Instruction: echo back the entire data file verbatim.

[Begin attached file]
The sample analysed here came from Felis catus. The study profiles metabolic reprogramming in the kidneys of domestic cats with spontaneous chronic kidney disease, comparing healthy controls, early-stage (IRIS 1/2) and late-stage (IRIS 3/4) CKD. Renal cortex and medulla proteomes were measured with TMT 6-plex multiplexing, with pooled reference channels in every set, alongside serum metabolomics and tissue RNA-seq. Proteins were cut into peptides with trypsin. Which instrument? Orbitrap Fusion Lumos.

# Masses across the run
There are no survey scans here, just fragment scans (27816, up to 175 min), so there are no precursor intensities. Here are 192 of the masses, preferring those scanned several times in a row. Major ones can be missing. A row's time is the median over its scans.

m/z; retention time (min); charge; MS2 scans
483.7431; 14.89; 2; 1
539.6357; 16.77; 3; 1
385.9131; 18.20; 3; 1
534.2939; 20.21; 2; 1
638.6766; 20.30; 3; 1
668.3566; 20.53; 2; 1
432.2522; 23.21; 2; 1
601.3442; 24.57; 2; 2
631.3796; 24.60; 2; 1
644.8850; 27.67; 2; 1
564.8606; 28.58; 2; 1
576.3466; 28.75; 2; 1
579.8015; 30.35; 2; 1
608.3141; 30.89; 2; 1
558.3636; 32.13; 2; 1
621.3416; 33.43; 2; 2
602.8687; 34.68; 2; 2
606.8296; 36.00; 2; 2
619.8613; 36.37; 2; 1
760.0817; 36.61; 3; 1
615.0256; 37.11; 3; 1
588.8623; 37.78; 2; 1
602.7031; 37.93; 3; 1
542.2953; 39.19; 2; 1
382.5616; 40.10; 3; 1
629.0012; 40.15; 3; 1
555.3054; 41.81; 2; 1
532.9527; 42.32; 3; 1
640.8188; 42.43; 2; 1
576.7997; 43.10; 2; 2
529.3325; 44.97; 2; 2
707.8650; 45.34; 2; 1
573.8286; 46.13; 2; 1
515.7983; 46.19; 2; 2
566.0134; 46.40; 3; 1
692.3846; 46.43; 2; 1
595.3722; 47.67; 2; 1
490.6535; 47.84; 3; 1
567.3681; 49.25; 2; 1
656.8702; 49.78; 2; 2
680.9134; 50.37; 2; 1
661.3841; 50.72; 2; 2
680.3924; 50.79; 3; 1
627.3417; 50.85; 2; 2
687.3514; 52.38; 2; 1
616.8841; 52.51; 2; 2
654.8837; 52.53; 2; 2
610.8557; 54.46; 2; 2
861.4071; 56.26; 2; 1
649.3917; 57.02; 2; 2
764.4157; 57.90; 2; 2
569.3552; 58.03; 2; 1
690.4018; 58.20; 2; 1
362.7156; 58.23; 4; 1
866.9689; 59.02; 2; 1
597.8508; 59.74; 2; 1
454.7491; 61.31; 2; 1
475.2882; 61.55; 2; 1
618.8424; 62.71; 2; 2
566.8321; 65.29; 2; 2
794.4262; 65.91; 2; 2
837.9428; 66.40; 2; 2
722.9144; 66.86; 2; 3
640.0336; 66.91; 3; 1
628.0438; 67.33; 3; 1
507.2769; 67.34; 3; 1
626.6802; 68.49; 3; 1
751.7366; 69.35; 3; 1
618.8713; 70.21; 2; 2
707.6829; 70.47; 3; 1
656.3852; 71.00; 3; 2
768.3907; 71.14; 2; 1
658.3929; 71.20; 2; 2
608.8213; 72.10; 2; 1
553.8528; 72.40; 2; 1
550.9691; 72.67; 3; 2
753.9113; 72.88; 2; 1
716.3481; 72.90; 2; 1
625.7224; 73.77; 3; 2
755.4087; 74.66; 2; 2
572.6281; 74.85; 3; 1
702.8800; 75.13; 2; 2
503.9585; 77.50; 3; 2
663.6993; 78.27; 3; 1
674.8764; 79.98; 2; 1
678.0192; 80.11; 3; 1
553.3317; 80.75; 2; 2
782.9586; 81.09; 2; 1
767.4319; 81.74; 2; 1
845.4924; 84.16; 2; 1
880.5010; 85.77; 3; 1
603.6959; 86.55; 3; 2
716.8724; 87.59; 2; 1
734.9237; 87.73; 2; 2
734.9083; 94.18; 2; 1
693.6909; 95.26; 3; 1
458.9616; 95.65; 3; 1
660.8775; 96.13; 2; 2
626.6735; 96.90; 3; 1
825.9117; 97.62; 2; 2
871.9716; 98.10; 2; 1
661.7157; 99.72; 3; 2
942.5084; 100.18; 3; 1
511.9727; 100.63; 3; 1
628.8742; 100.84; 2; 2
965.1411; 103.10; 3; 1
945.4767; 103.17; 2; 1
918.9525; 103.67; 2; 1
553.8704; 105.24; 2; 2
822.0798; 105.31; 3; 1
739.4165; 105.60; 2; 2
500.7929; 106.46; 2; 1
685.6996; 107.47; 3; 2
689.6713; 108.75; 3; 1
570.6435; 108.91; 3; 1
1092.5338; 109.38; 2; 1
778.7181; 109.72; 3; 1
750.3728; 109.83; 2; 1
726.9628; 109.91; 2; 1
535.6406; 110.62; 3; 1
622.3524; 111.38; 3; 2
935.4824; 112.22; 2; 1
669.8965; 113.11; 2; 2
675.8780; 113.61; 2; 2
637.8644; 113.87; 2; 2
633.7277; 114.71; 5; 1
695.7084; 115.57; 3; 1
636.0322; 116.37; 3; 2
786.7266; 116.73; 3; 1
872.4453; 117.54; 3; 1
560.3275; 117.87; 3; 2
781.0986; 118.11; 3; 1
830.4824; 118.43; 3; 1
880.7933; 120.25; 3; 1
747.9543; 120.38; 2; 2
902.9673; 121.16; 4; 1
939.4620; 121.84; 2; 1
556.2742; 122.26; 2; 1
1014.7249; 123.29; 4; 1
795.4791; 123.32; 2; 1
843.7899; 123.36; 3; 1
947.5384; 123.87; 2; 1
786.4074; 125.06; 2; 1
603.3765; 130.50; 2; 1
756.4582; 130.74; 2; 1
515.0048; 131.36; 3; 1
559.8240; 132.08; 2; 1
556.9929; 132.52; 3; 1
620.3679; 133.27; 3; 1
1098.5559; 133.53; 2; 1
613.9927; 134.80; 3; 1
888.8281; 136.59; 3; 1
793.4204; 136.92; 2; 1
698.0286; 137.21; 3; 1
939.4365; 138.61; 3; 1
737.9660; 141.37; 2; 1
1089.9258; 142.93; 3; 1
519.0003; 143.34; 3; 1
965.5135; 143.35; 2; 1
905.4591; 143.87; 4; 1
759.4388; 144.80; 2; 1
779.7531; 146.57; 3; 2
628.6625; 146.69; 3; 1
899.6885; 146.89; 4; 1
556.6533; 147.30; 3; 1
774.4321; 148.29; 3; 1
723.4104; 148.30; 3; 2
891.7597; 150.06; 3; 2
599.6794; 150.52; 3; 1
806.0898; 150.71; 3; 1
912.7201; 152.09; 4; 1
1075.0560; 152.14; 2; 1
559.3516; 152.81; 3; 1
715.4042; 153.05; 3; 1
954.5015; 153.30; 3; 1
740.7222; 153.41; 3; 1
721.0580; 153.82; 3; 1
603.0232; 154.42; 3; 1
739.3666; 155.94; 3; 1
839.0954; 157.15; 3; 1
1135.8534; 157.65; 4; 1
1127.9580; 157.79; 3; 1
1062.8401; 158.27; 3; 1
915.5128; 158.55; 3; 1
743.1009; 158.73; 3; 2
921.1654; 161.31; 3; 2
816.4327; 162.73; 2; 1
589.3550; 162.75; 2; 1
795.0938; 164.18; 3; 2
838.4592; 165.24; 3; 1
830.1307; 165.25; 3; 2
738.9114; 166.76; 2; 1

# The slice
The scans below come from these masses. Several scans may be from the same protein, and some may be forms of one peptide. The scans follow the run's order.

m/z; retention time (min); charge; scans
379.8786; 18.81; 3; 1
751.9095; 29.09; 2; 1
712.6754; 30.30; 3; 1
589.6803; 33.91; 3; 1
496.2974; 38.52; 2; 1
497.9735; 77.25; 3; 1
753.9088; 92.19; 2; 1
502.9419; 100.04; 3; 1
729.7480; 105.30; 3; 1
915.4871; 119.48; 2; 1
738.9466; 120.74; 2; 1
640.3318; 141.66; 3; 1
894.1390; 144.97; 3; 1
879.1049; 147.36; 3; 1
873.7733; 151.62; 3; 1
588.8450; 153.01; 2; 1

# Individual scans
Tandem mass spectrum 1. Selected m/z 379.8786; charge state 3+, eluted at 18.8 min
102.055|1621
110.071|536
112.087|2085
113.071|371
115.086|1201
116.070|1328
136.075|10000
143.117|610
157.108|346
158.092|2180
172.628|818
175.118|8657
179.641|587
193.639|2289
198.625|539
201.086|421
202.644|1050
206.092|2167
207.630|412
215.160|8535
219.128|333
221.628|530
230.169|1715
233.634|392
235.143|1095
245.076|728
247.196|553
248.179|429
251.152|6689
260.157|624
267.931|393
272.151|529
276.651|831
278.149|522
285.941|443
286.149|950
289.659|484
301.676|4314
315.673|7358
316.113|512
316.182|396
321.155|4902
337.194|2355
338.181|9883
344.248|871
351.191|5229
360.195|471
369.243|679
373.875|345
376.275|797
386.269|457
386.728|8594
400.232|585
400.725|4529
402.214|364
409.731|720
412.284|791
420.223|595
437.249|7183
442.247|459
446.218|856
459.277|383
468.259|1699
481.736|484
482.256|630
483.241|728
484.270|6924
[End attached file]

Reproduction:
The sample analysed here came from Felis catus. The study profiles metabolic reprogramming in the kidneys of domestic cats with spontaneous chronic kidney disease, comparing healthy controls, early-stage (IRIS 1/2) and late-stage (IRIS 3/4) CKD. Renal cortex and medulla proteomes were measured with TMT 6-plex multiplexing, with pooled reference channels in every set, alongside serum metabolomics and tissue RNA-seq. Proteins were cut into peptides with trypsin. Which instrument? Orbitrap Fusion Lumos.

# Masses across the run
There are no survey scans here, just fragment scans (27816, up to 175 min), so there are no precursor intensities. Here are 192 of the masses, preferring those scanned several times in a row. Major ones can be missing. A row's time is the median over its scans.

m/z; retention time (min); charge; MS2 scans
483.7431; 14.89; 2; 1
539.6357; 16.77; 3; 1
385.9131; 18.20; 3; 1
534.2939; 20.21; 2; 1
638.6766; 20.30; 3; 1
668.3566; 20.53; 2; 1
432.2522; 23.21; 2; 1
601.3442; 24.57; 2; 2
631.3796; 24.60; 2; 1
644.8850; 27.67; 2; 1
564.8606; 28.58; 2; 1
576.3466; 28.75; 2; 1
579.8015; 30.35; 2; 1
608.3141; 30.89; 2; 1
558.3636; 32.13; 2; 1
621.3416; 33.43; 2; 2
602.8687; 34.68; 2; 2
606.8296; 36.00; 2; 2
619.8613; 36.37; 2; 1
760.0817; 36.61; 3; 1
615.0256; 37.11; 3; 1
588.8623; 37.78; 2; 1
602.7031; 37.93; 3; 1
542.2953; 39.19; 2; 1
382.5616; 40.10; 3; 1
629.0012; 40.15; 3; 1
555.3054; 41.81; 2; 1
532.9527; 42.32; 3; 1
640.8188; 42.43; 2; 1
576.7997; 43.10; 2; 2
529.3325; 44.97; 2; 2
707.8650; 45.34; 2; 1
573.8286; 46.13; 2; 1
515.7983; 46.19; 2; 2
566.0134; 46.40; 3; 1
692.3846; 46.43; 2; 1
595.3722; 47.67; 2; 1
490.6535; 47.84; 3; 1
567.3681; 49.25; 2; 1
656.8702; 49.78; 2; 2
680.9134; 50.37; 2; 1
661.3841; 50.72; 2; 2
680.3924; 50.79; 3; 1
627.3417; 50.85; 2; 2
687.3514; 52.38; 2; 1
616.8841; 52.51; 2; 2
654.8837; 52.53; 2; 2
610.8557; 54.46; 2; 2
861.4071; 56.26; 2; 1
649.3917; 57.02; 2; 2
764.4157; 57.90; 2; 2
569.3552; 58.03; 2; 1
690.4018; 58.20; 2; 1
362.7156; 58.23; 4; 1
866.9689; 59.02; 2; 1
597.8508; 59.74; 2; 1
454.7491; 61.31; 2; 1
475.2882; 61.55; 2; 1
618.8424; 62.71; 2; 2
566.8321; 65.29; 2; 2
794.4262; 65.91; 2; 2
837.9428; 66.40; 2; 2
722.9144; 66.86; 2; 3
640.0336; 66.91; 3; 1
628.0438; 67.33; 3; 1
507.2769; 67.34; 3; 1
626.6802; 68.49; 3; 1
751.7366; 69.35; 3; 1
618.8713; 70.21; 2; 2
707.6829; 70.47; 3; 1
656.3852; 71.00; 3; 2
768.3907; 71.14; 2; 1
658.3929; 71.20; 2; 2
608.8213; 72.10; 2; 1
553.8528; 72.40; 2; 1
550.9691; 72.67; 3; 2
753.9113; 72.88; 2; 1
716.3481; 72.90; 2; 1
625.7224; 73.77; 3; 2
755.4087; 74.66; 2; 2
572.6281; 74.85; 3; 1
702.8800; 75.13; 2; 2
503.9585; 77.50; 3; 2
663.6993; 78.27; 3; 1
674.8764; 79.98; 2; 1
678.0192; 80.11; 3; 1
553.3317; 80.75; 2; 2
782.9586; 81.09; 2; 1
767.4319; 81.74; 2; 1
845.4924; 84.16; 2; 1
880.5010; 85.77; 3; 1
603.6959; 86.55; 3; 2
716.8724; 87.59; 2; 1
734.9237; 87.73; 2; 2
734.9083; 94.18; 2; 1
693.6909; 95.26; 3; 1
458.9616; 95.65; 3; 1
660.8775; 96.13; 2; 2
626.6735; 96.90; 3; 1
825.9117; 97.62; 2; 2
871.9716; 98.10; 2; 1
661.7157; 99.72; 3; 2
942.5084; 100.18; 3; 1
511.9727; 100.63; 3; 1
628.8742; 100.84; 2; 2
965.1411; 103.10; 3; 1
945.4767; 103.17; 2; 1
918.9525; 103.67; 2; 1
553.8704; 105.24; 2; 2
822.0798; 105.31; 3; 1
739.4165; 105.60; 2; 2
500.7929; 106.46; 2; 1
685.6996; 107.47; 3; 2
689.6713; 108.75; 3; 1
570.6435; 108.91; 3; 1
1092.5338; 109.38; 2; 1
778.7181; 109.72; 3; 1
750.3728; 109.83; 2; 1
726.9628; 109.91; 2; 1
535.6406; 110.62; 3; 1
622.3524; 111.38; 3; 2
935.4824; 112.22; 2; 1
669.8965; 113.11; 2; 2
675.8780; 113.61; 2; 2
637.8644; 113.87; 2; 2
633.7277; 114.71; 5; 1
695.7084; 115.57; 3; 1
636.0322; 116.37; 3; 2
786.7266; 116.73; 3; 1
872.4453; 117.54; 3; 1
560.3275; 117.87; 3; 2
781.0986; 118.11; 3; 1
830.4824; 118.43; 3; 1
880.7933; 120.25; 3; 1
747.9543; 120.38; 2; 2
902.9673; 121.16; 4; 1
939.4620; 121.84; 2; 1
556.2742; 122.26; 2; 1
1014.7249; 123.29; 4; 1
795.4791; 123.32; 2; 1
843.7899; 123.36; 3; 1
947.5384; 123.87; 2; 1
786.4074; 125.06; 2; 1
603.3765; 130.50; 2; 1
756.4582; 130.74; 2; 1
515.0048; 131.36; 3; 1
559.8240; 132.08; 2; 1
556.9929; 132.52; 3; 1
620.3679; 133.27; 3; 1
1098.5559; 133.53; 2; 1
613.9927; 134.80; 3; 1
888.8281; 136.59; 3; 1
793.4204; 136.92; 2; 1
698.0286; 137.21; 3; 1
939.4365; 138.61; 3; 1
737.9660; 141.37; 2; 1
1089.9258; 142.93; 3; 1
519.0003; 143.34; 3; 1
965.5135; 143.35; 2; 1
905.4591; 143.87; 4; 1
759.4388; 144.80; 2; 1
779.7531; 146.57; 3; 2
628.6625; 146.69; 3; 1
899.6885; 146.89; 4; 1
556.6533; 147.30; 3; 1
774.4321; 148.29; 3; 1
723.4104; 148.30; 3; 2
891.7597; 150.06; 3; 2
599.6794; 150.52; 3; 1
806.0898; 150.71; 3; 1
912.7201; 152.09; 4; 1
1075.0560; 152.14; 2; 1
559.3516; 152.81; 3; 1
715.4042; 153.05; 3; 1
954.5015; 153.30; 3; 1
740.7222; 153.41; 3; 1
721.0580; 153.82; 3; 1
603.0232; 154.42; 3; 1
739.3666; 155.94; 3; 1
839.0954; 157.15; 3; 1
1135.8534; 157.65; 4; 1
1127.9580; 157.79; 3; 1
1062.8401; 158.27; 3; 1
915.5128; 158.55; 3; 1
743.1009; 158.73; 3; 2
921.1654; 161.31; 3; 2
816.4327; 162.73; 2; 1
589.3550; 162.75; 2; 1
795.0938; 164.18; 3; 2
838.4592; 165.24; 3; 1
830.1307; 165.25; 3; 2
738.9114; 166.76; 2; 1

# The slice
The scans below come from these masses. Several scans may be from the same protein, and some may be forms of one peptide. The scans follow the run's order.

m/z; retention time (min); charge; scans
379.8786; 18.81; 3; 1
751.9095; 29.09; 2; 1
712.6754; 30.30; 3; 1
589.6803; 33.91; 3; 1
496.2974; 38.52; 2; 1
497.9735; 77.25; 3; 1
753.9088; 92.19; 2; 1
502.9419; 100.04; 3; 1
729.7480; 105.30; 3; 1
915.4871; 119.48; 2; 1
738.9466; 120.74; 2; 1
640.3318; 141.66; 3; 1
894.1390; 144.97; 3; 1
879.1049; 147.36; 3; 1
873.7733; 151.62; 3; 1
588.8450; 153.01; 2; 1

# Individual scans
Tandem mass spectrum 1. Selected m/z 379.8786; charge state 3+, eluted at 18.8 min
102.055|1621
110.071|536
112.087|2085
113.071|371
115.086|1201
116.070|1328
136.075|10000
143.117|610
157.108|346
158.092|2180
172.628|818
175.118|8657
179.641|587
193.639|2289
198.625|539
201.086|421
202.644|1050
206.092|2167
207.630|412
215.160|8535
219.128|333
221.628|530
230.169|1715
233.634|392
235.143|1095
245.076|728
247.196|553
248.179|429
251.152|6689
260.157|624
267.931|393
272.151|529
276.651|831
278.149|522
285.941|443
286.149|950
289.659|484
301.676|4314
315.673|7358
316.113|512
316.182|396
321.155|4902
337.194|2355
338.181|9883
344.248|871
351.191|5229
360.195|471
369.243|679
373.875|345
376.275|797
386.269|457
386.728|8594
400.232|585
400.725|4529
402.214|364
409.731|720
412.284|791
420.223|595
437.249|7183
442.247|459
446.218|856
459.277|383
468.259|1699
481.736|484
482.256|630
483.241|728
484.270|6924